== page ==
Portland struggled in the second quarter, entering halftime behind 52-47, but managed to find a solid groove in the third period, mostly by tightening up on defense. The Blazers limited the Spurs to 40% shooting from the field in the third quarter, and San Antonio only managed to keep the game close by knocking down threes. Portland ratcheted up the defense even further in the final quarter. In possibly the best quarter of 2010-11, the Blazers held the Spurs to 15 points in the final frame of the evening, allowing San Antonio only five made field goals in the final 12 minutes.

On the other end, LaMarcus and Wesley Matthews simply took over in the fourth quarter. The Blazers almost doubled-up the Spurs, scoring 28 points in the final quarter. Of those 28 points, only four were not scored by LaMarcus or Wesley. In what was probably Portland’s best 24 minutes of basketball this season, the Blazers outscored the Spurs 52-34. What’s most remarkable about Portland’s second half Tuesday night was that the Blazers did all their damage while spotting San Antonio four made three-pointers. Portland spent much of the evening working the ball into the low block, outscoring San Antonio 22-to-10 in the paint in the second half, and 44-to-38 for the game.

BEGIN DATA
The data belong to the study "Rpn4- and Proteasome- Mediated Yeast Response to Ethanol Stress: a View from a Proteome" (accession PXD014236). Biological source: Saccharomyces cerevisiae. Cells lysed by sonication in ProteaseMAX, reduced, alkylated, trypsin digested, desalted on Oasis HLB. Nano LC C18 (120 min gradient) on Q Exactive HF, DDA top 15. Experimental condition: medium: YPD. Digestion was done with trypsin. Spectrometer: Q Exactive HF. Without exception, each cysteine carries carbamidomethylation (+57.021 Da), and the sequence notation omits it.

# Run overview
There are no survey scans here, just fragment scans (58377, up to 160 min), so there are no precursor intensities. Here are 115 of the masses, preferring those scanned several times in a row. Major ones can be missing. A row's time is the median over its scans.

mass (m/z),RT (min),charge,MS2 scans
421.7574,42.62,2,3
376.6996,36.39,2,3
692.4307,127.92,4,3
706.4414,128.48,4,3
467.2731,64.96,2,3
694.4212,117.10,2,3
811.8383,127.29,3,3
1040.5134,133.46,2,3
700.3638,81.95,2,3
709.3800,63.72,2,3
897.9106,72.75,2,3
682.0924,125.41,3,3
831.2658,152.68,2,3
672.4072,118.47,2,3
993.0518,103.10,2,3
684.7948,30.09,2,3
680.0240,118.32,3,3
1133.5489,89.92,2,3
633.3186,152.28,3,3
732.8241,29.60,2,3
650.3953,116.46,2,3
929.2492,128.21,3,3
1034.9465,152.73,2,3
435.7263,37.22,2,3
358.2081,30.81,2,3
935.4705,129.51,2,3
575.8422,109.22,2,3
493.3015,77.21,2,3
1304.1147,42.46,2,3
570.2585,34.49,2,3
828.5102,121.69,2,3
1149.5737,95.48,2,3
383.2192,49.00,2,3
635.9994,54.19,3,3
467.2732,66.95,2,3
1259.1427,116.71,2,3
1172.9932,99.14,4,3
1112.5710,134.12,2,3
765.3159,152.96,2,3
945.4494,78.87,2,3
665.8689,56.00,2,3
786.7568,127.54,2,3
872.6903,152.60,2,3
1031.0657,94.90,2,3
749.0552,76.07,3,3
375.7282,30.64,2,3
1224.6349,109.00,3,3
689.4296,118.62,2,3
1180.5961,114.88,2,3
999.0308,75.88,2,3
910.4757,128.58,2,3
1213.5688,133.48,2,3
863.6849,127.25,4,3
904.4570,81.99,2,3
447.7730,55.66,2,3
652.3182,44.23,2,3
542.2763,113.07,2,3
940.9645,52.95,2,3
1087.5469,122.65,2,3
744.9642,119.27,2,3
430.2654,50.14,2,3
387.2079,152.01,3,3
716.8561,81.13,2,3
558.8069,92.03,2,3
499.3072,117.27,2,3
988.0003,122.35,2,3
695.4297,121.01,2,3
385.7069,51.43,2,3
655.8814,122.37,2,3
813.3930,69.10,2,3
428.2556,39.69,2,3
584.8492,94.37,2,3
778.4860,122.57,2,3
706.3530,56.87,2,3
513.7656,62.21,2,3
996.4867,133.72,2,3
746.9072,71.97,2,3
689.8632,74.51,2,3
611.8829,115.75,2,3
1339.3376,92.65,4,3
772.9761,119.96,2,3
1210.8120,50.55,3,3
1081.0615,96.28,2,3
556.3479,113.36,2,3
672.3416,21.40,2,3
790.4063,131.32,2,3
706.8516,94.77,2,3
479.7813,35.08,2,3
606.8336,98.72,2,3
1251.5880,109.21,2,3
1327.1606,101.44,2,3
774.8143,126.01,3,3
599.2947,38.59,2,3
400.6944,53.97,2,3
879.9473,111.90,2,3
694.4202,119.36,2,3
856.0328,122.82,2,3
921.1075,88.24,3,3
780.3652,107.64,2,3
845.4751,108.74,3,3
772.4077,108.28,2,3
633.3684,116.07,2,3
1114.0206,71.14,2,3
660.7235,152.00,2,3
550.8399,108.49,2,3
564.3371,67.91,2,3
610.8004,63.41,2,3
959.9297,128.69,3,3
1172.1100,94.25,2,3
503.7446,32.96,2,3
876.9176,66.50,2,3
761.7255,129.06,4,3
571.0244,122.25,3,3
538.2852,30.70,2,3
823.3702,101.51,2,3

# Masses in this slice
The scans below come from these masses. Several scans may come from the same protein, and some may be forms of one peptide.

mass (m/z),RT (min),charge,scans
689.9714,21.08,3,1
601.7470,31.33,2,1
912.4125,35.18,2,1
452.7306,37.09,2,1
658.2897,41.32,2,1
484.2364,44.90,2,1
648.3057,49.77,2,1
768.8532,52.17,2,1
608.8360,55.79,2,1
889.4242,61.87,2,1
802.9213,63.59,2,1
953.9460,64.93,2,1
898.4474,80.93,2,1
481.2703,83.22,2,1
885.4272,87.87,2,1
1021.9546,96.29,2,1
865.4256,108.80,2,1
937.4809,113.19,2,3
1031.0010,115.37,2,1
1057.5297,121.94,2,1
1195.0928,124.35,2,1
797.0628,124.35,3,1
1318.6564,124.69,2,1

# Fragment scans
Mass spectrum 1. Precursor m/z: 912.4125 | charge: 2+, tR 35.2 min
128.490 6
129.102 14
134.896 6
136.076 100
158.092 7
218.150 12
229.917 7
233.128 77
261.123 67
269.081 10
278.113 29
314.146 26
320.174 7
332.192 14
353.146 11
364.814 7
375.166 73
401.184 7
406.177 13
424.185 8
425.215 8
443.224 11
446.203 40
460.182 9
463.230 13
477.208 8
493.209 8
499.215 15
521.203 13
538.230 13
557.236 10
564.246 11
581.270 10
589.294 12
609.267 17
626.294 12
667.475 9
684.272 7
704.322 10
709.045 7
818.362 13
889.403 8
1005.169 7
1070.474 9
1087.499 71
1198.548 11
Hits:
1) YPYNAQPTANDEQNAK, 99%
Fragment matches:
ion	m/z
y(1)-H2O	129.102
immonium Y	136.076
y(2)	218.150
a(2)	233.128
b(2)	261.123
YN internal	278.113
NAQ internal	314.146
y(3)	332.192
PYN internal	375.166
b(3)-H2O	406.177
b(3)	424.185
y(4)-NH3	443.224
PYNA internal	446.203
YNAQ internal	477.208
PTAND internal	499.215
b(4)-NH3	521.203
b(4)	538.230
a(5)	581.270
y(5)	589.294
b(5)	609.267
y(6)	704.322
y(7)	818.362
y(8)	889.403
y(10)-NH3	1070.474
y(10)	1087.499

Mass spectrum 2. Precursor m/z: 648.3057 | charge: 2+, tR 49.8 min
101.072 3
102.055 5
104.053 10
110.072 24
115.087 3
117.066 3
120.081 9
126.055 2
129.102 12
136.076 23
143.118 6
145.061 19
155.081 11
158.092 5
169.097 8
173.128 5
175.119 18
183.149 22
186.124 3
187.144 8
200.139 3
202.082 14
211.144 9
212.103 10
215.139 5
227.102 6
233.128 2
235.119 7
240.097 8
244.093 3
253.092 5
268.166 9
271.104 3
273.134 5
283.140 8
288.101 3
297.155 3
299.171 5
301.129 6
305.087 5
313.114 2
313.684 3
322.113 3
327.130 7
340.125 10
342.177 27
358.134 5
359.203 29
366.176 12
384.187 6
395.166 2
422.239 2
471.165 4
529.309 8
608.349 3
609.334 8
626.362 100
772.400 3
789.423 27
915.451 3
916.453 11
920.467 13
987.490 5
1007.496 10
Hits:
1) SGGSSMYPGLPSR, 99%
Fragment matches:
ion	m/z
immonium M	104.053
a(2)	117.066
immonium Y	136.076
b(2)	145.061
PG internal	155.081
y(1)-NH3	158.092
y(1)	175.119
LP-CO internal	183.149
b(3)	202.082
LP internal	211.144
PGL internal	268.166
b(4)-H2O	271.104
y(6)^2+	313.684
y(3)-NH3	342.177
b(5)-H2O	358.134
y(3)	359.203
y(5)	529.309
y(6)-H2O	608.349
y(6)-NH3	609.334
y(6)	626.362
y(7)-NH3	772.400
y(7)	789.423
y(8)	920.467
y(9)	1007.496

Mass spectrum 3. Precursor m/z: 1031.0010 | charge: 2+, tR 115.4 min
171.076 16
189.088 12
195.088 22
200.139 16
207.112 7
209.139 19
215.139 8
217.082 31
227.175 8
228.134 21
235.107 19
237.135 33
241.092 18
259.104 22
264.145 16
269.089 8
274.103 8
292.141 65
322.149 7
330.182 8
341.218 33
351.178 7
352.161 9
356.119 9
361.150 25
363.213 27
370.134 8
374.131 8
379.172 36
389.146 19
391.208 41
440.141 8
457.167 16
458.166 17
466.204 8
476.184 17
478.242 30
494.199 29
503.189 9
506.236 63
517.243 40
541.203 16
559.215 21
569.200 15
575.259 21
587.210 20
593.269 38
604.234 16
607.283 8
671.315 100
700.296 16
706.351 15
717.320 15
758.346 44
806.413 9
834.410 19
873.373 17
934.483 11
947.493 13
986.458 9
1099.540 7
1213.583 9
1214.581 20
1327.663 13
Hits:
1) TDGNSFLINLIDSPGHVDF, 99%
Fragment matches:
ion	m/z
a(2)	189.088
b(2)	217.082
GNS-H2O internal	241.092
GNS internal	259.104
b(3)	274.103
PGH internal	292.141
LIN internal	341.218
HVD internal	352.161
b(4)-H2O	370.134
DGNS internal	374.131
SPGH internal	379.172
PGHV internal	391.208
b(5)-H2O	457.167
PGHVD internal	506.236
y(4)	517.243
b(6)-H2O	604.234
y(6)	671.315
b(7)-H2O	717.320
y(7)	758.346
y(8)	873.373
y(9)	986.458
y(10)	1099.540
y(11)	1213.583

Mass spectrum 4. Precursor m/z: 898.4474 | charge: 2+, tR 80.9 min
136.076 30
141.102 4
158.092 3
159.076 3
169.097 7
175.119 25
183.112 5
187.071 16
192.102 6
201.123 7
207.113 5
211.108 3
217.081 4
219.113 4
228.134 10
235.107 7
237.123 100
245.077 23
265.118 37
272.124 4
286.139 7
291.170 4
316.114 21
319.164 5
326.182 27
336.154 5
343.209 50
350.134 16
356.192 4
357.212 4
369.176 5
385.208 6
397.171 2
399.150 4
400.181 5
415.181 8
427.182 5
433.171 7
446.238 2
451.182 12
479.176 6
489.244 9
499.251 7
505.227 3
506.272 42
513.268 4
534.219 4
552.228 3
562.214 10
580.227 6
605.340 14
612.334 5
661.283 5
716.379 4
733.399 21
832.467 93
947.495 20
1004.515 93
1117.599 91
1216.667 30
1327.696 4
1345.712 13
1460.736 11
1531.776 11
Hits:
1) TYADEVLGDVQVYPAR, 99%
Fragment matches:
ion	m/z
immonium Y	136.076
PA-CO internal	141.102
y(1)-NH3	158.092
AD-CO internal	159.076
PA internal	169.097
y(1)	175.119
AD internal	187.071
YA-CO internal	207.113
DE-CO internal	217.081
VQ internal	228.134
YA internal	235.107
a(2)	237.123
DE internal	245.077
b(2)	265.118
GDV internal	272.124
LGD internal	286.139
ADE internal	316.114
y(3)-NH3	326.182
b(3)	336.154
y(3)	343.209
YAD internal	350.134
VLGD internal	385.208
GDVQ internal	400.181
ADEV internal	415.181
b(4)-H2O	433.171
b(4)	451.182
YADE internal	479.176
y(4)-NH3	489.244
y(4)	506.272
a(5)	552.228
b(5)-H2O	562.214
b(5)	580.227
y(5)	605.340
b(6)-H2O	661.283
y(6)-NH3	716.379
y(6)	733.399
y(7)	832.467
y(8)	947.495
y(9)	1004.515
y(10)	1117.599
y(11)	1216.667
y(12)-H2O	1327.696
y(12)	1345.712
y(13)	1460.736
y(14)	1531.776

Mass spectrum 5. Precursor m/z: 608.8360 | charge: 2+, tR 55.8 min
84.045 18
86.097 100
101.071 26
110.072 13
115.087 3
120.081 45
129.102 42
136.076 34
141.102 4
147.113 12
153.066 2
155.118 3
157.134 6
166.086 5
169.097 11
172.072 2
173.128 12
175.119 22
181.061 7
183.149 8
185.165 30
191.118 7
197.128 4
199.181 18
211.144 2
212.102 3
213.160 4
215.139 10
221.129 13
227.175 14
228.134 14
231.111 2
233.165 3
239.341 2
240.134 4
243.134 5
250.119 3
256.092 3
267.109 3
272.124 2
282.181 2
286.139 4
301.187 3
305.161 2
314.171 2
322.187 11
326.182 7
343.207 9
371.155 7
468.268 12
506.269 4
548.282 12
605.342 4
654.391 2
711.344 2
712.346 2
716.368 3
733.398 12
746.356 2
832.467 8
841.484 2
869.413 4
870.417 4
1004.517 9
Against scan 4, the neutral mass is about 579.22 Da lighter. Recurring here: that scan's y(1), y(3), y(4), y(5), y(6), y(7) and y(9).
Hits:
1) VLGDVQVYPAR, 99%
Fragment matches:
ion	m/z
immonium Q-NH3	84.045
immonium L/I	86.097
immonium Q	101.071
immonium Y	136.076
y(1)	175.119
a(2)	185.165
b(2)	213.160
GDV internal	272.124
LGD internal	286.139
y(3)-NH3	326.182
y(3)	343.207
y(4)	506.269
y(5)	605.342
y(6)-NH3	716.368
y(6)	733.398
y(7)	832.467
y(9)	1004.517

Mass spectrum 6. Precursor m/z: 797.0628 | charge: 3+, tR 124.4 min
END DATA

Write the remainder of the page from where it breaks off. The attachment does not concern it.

LaMarcus Aldridge and Wesley Matthews lit up the stat sheet Tuesday night, but after that it almost seemed like business as usual for the rest of the Blazers. If there’s one thing we as fans should take away from this win it’s that Portland, when executing at a high level, can compete with some of the best teams in the league. LA reached career highs in scoring, with 40 points, and field goals made, with 16, and Wesley poured in 21 points, 17 coming in the second half.  Andre Miller contributed a nice game, finishing with 18 points and nine assists, but beyond those three, no other Blazer reached double figures in scoring. Rudy Fernandez, Patty Mills, and Dante Cunningham scored 3,4, and 3 points respectively, adding a ton of hustle and defensive energy that didn’t make it into the final box score.